Starting this blog has caused me to change a lot of habits! I am far more a "dump and taste" than a "measure everything" cook, which means my usual instructions and amounts are sometimes more than a little hazy! To be sure any recipes I provide are workable for any reader so inclined to make them, I will be testing each one with measuring spoon and cup in hand before including them here.
Still, there will always be some "about" or "approximately" to describe amounts. That actually should be encouraging for even beginning cooks. For example, in the recipe for cabbage rolls below, I have included volume measurements for the onions, celery, and carrots but these really should be approximations only.
First, there are the definitions of "large," "medium," etc. I normally would have written the recipe to include a large onion, one medium carrot, and a stalk of celery, but what do those size descriptions really mean? As it turns out, the "large" onion I used was just under two cups after being coarsely chopped. What if you start out with a "large" onion and find that you have three cups of chopped onion, or maybe only a cup and a half? It won't mean that the chemistry of the dish will be ruined—this isn't like using only half a cup of sugar in a cake instead of two cups—but it will mean you will end up with quite a different flavor. The same differences apply to the meaning of "medium" carrots and a "stalk" of celery.
Even if we have similar ideas of what constitutes a large onion, however, the likelihood of any onion yielding exactly two cups after chopping is pretty slim. You might have a couple of tablespoons less or maybe a third of a cup more. You might chop yours more finely or pack the pieces down more firmly. The point is—if you end up with 2 1/4 cups of chopped onion, don't throw out the extra quarter cup, and if you have only a cup and a half, don't feel like you must cut up another one to fill up the measure. Approximations are fine!
Not everything, of course, is ever going to be completely measured. You will still find a lot of seasoning that will be listed as "to taste." Two reasons for this: these wonderfully natural flavors—whether it be apples in a pie or a stir fry of many kinds of vegetables—will vary from one batch to the next. The carrots in one day's stir-fry will be far sweeter than those tossed into the same mixture next week. Your dried basil may be fresher than mine and so you will need less.
And of course there is that matter of personal taste itself; perhaps I like thyme and you do not or you avoid black pepper while I might lay it on with a heavy hand. Adjusting seasonings to your taste is what will make each recipe truly your own.
Remember--cooking is both science and art. Measurements help get the basic "science" right, but your adjustments make each dish your own work of art.
So here is today's first cabbage recipe, measured to a science and then open to your own adaptations. Enjoy!
NOTE: I had four large cabbages from my pre-Saint Patrick Day shopping so had plenty of loose, easy to work, leaves. While you can buy a large head of cabbage and work to carefully unwrap the outer leaves, a far better way to make this dish is to take the largest leaves off each cabbage you buy over time; wash the leaves well and put in a large plastic bag in the freezer. When you have accumulated 15 to 20 leaves, just remove them from the freezer and prepare as in the recipe instructions.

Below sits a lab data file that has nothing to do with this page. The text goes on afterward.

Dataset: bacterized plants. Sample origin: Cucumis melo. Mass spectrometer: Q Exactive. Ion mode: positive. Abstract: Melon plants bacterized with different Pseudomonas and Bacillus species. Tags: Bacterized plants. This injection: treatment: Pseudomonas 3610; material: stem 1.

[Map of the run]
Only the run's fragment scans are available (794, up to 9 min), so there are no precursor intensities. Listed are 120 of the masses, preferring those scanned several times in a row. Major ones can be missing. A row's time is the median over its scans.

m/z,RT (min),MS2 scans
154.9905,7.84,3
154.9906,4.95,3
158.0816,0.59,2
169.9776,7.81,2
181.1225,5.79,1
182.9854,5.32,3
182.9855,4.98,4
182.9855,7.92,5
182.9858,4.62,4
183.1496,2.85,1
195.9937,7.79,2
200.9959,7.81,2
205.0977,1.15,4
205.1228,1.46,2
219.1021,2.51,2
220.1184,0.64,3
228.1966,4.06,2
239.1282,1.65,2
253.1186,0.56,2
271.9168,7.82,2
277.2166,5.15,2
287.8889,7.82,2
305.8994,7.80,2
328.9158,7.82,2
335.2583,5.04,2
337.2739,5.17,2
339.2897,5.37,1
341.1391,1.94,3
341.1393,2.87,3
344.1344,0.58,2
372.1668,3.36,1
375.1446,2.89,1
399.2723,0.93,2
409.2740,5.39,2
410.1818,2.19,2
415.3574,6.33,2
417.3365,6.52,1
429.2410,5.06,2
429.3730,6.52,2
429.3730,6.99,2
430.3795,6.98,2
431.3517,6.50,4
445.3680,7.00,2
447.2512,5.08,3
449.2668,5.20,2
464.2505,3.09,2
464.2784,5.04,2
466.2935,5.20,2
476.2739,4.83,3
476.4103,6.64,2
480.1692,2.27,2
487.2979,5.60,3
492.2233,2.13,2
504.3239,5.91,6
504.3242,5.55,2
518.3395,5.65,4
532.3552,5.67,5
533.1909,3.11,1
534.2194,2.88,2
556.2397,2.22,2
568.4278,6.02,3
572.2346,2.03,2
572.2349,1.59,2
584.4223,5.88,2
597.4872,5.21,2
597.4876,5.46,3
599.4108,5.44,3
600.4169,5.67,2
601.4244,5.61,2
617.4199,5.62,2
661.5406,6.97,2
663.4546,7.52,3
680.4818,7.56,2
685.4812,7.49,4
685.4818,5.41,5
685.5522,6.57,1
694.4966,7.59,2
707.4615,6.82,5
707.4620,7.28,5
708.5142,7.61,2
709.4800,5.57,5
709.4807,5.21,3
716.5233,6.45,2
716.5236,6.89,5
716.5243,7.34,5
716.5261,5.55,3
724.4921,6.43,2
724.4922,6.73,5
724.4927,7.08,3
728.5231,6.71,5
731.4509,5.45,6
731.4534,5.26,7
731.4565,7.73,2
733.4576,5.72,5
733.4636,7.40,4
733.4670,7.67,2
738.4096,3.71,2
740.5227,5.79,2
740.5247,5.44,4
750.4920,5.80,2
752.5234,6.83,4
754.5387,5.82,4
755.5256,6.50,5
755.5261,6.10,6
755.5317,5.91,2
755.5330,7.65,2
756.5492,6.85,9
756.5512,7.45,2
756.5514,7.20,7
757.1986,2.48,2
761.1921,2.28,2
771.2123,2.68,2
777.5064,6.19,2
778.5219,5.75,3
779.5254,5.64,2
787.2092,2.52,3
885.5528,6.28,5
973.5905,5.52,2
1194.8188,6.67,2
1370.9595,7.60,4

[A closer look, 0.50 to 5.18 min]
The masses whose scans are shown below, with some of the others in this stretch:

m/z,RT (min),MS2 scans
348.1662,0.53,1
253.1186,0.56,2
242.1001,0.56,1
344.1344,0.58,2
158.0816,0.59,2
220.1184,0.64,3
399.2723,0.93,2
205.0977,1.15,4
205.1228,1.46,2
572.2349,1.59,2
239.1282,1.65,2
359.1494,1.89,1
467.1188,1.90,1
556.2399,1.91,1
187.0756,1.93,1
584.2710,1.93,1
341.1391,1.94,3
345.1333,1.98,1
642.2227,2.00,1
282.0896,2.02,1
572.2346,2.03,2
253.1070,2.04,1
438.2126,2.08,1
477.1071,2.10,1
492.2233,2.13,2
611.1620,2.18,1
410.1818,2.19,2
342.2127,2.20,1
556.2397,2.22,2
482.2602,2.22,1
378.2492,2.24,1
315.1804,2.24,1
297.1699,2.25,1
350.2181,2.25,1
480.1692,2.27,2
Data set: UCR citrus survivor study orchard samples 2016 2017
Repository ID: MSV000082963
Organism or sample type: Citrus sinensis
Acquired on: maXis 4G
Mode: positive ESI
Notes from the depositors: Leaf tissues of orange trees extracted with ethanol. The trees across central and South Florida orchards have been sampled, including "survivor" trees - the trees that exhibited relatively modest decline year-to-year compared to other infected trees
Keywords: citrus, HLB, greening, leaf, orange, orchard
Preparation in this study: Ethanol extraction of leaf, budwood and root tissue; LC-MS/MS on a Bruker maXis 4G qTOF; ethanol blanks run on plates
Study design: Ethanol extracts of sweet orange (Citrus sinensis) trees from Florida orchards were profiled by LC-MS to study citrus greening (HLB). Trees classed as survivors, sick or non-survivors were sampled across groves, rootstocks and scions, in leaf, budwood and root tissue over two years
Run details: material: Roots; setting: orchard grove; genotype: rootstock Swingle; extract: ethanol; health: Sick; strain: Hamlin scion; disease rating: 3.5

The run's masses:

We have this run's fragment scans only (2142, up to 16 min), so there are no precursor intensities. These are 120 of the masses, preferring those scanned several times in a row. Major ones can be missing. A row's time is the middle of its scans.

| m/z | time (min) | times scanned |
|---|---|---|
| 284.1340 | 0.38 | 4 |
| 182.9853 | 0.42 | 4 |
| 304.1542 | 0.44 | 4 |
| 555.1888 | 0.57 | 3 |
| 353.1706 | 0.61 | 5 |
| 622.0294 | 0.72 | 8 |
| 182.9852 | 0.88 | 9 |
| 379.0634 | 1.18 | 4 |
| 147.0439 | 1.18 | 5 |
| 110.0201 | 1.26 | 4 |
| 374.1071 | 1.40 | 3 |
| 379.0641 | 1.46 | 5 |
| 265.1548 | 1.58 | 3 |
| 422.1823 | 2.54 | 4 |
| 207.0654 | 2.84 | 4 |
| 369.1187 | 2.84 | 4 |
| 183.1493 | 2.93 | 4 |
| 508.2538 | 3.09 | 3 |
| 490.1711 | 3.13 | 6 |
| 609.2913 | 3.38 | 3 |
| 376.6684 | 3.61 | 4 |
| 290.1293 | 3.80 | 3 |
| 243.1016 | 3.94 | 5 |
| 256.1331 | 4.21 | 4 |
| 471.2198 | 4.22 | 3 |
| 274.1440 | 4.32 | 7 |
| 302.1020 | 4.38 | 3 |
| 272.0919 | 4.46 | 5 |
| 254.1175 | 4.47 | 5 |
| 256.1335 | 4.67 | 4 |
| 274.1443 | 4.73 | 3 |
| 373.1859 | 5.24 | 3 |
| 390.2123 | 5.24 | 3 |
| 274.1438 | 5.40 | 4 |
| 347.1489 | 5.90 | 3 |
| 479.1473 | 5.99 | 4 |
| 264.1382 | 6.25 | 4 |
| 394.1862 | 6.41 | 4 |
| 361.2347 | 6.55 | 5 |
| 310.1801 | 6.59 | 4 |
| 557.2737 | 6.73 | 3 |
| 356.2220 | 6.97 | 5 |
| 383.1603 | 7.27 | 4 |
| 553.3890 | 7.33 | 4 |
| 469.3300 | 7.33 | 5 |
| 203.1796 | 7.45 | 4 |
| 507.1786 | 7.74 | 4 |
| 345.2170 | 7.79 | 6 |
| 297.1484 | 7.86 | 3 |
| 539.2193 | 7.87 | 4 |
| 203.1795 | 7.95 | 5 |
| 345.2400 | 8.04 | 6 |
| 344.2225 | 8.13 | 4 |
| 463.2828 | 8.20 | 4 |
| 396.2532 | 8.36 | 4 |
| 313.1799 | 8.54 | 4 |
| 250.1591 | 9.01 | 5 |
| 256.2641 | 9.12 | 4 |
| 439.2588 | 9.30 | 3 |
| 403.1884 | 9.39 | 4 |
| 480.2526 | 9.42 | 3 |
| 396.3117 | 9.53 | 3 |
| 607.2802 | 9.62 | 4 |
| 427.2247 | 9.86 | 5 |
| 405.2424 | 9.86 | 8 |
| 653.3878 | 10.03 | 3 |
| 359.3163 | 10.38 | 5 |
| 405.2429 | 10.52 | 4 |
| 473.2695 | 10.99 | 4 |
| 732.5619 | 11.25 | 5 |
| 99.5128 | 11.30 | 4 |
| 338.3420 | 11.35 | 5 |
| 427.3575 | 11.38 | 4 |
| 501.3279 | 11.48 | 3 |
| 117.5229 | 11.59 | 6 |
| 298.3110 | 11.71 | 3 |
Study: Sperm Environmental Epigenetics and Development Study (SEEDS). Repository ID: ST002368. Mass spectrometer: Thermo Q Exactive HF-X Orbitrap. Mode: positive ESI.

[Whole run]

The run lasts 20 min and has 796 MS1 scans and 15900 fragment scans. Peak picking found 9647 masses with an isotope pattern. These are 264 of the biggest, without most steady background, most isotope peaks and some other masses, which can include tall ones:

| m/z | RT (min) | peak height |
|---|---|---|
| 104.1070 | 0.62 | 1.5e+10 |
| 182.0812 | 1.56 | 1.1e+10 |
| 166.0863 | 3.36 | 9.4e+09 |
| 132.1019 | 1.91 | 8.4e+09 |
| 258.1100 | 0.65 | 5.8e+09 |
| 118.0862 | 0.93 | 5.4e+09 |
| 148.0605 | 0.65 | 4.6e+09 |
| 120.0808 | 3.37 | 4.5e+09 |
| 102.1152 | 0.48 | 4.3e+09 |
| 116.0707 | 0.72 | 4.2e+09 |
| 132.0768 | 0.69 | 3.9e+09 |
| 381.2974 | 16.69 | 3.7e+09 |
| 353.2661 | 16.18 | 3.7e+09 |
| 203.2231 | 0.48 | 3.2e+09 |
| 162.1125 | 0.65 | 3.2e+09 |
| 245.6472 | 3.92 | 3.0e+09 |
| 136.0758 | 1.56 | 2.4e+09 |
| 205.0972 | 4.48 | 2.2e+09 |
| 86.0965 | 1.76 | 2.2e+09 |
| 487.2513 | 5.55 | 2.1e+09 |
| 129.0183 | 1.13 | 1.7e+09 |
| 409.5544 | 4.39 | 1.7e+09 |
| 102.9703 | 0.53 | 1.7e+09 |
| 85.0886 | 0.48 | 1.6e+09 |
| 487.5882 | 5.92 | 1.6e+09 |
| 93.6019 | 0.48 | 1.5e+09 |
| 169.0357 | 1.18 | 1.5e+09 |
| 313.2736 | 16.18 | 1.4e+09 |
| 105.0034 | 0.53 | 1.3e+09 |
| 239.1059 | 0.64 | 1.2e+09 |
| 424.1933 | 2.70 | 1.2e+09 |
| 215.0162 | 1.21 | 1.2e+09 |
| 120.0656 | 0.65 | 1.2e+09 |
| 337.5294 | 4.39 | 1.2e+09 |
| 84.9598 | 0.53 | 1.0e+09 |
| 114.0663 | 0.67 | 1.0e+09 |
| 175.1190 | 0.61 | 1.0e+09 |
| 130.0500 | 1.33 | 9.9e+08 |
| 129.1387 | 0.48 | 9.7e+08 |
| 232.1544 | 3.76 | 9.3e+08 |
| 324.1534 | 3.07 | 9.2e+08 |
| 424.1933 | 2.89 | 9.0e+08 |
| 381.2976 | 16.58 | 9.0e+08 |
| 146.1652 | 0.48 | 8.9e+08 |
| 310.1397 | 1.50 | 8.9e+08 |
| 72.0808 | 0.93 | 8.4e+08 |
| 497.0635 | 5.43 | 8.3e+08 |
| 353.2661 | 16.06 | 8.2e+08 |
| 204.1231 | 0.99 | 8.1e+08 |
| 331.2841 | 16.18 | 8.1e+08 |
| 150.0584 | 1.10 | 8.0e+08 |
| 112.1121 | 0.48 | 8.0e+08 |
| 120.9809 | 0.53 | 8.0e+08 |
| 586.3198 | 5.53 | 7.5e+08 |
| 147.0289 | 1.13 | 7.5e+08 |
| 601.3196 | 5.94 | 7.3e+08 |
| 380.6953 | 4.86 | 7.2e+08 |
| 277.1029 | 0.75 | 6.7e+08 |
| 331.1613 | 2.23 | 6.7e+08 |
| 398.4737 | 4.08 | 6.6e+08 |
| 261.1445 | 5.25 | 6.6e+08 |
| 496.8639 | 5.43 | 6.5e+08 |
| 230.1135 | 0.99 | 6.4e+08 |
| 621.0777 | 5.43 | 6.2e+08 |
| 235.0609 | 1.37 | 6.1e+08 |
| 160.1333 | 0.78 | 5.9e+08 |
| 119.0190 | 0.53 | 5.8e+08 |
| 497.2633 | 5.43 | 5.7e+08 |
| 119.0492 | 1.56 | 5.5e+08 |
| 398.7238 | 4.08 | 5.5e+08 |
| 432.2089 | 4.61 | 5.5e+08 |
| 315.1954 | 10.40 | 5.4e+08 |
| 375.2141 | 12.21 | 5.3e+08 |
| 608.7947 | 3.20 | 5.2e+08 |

Approximately 17 medium to large cabbage leaves
1 pound ground turkey, 85% lean
2 c chopped onion
1 c fine breadcrumbs
1/2 c diced celery—including leaves
1/2 c finely grated or chopped carrot
1/3 yellow pepper, diced (okay, so I forgot to measure this before I put it in the mixture!)
1/2 c nonfat dry milk powder
2 jumbo eggs (that was the only size I had in the house; extra large or even large could be substituted without any adjustment in total number)
1 28 ounce can or jar spaghetti sauce, any flavor
Approximately 1 cup cooking water from cabbage (optional)
1. Prepare cabbage.
Put about three inches of water in a large Dutch oven (or deep sided 12 inch skillet) and bring the water to a boil. Meanwhile, remove and wash well the coarse outer leaves from several large cabbages, trimming off any very coarse area near the base. Place the leaves in the water and cook just until they are bright green and pliable. Remove immediately and drain. Reserve the cooking water.
2. Prepare the filling.
Combine all the filling ingredients in a large bowl and stir until well blended.
3. Make the rolls.
Spread out a cabbage leaf and spoon about 1/3 to 1/2 cup of the filling mixture in the middle. Try to be sure that no part of the filling is more than 2 inches across so that all the meat will be fully cooked. The larger the leaf, the more filling you can include. Unless all your leaves are very uniform in size, don't worry about using different amounts of filling!
Roll the leaf around the filling, kind of like a burrito, tucking in the edges so that the filling is completely wrapped up.
4. Place each cabbage roll back in the pan used to boil the leaves. put the largest rolls around the outside edge. This number of rolls fit snugly in my 12 inch Dutch oven. You may need to stack a few of your rolls if your pan is not as large. If so, try to keep the center less densely packed, to be sure that you do not have an area of undercooked rolls.
5. When all the rolls have been placed in the pan, pour the spaghetti sauce over all the rolls. If this does not completely cover the rolls, add a little of the reserved cooking water.
6. Cover the pan and place in a 325 degree oven for an hour. Check after about 45 minutes; if necessary, move some of the rolls from the center to the outside edges.
These freeze well and can be quickly reheated in the microwave.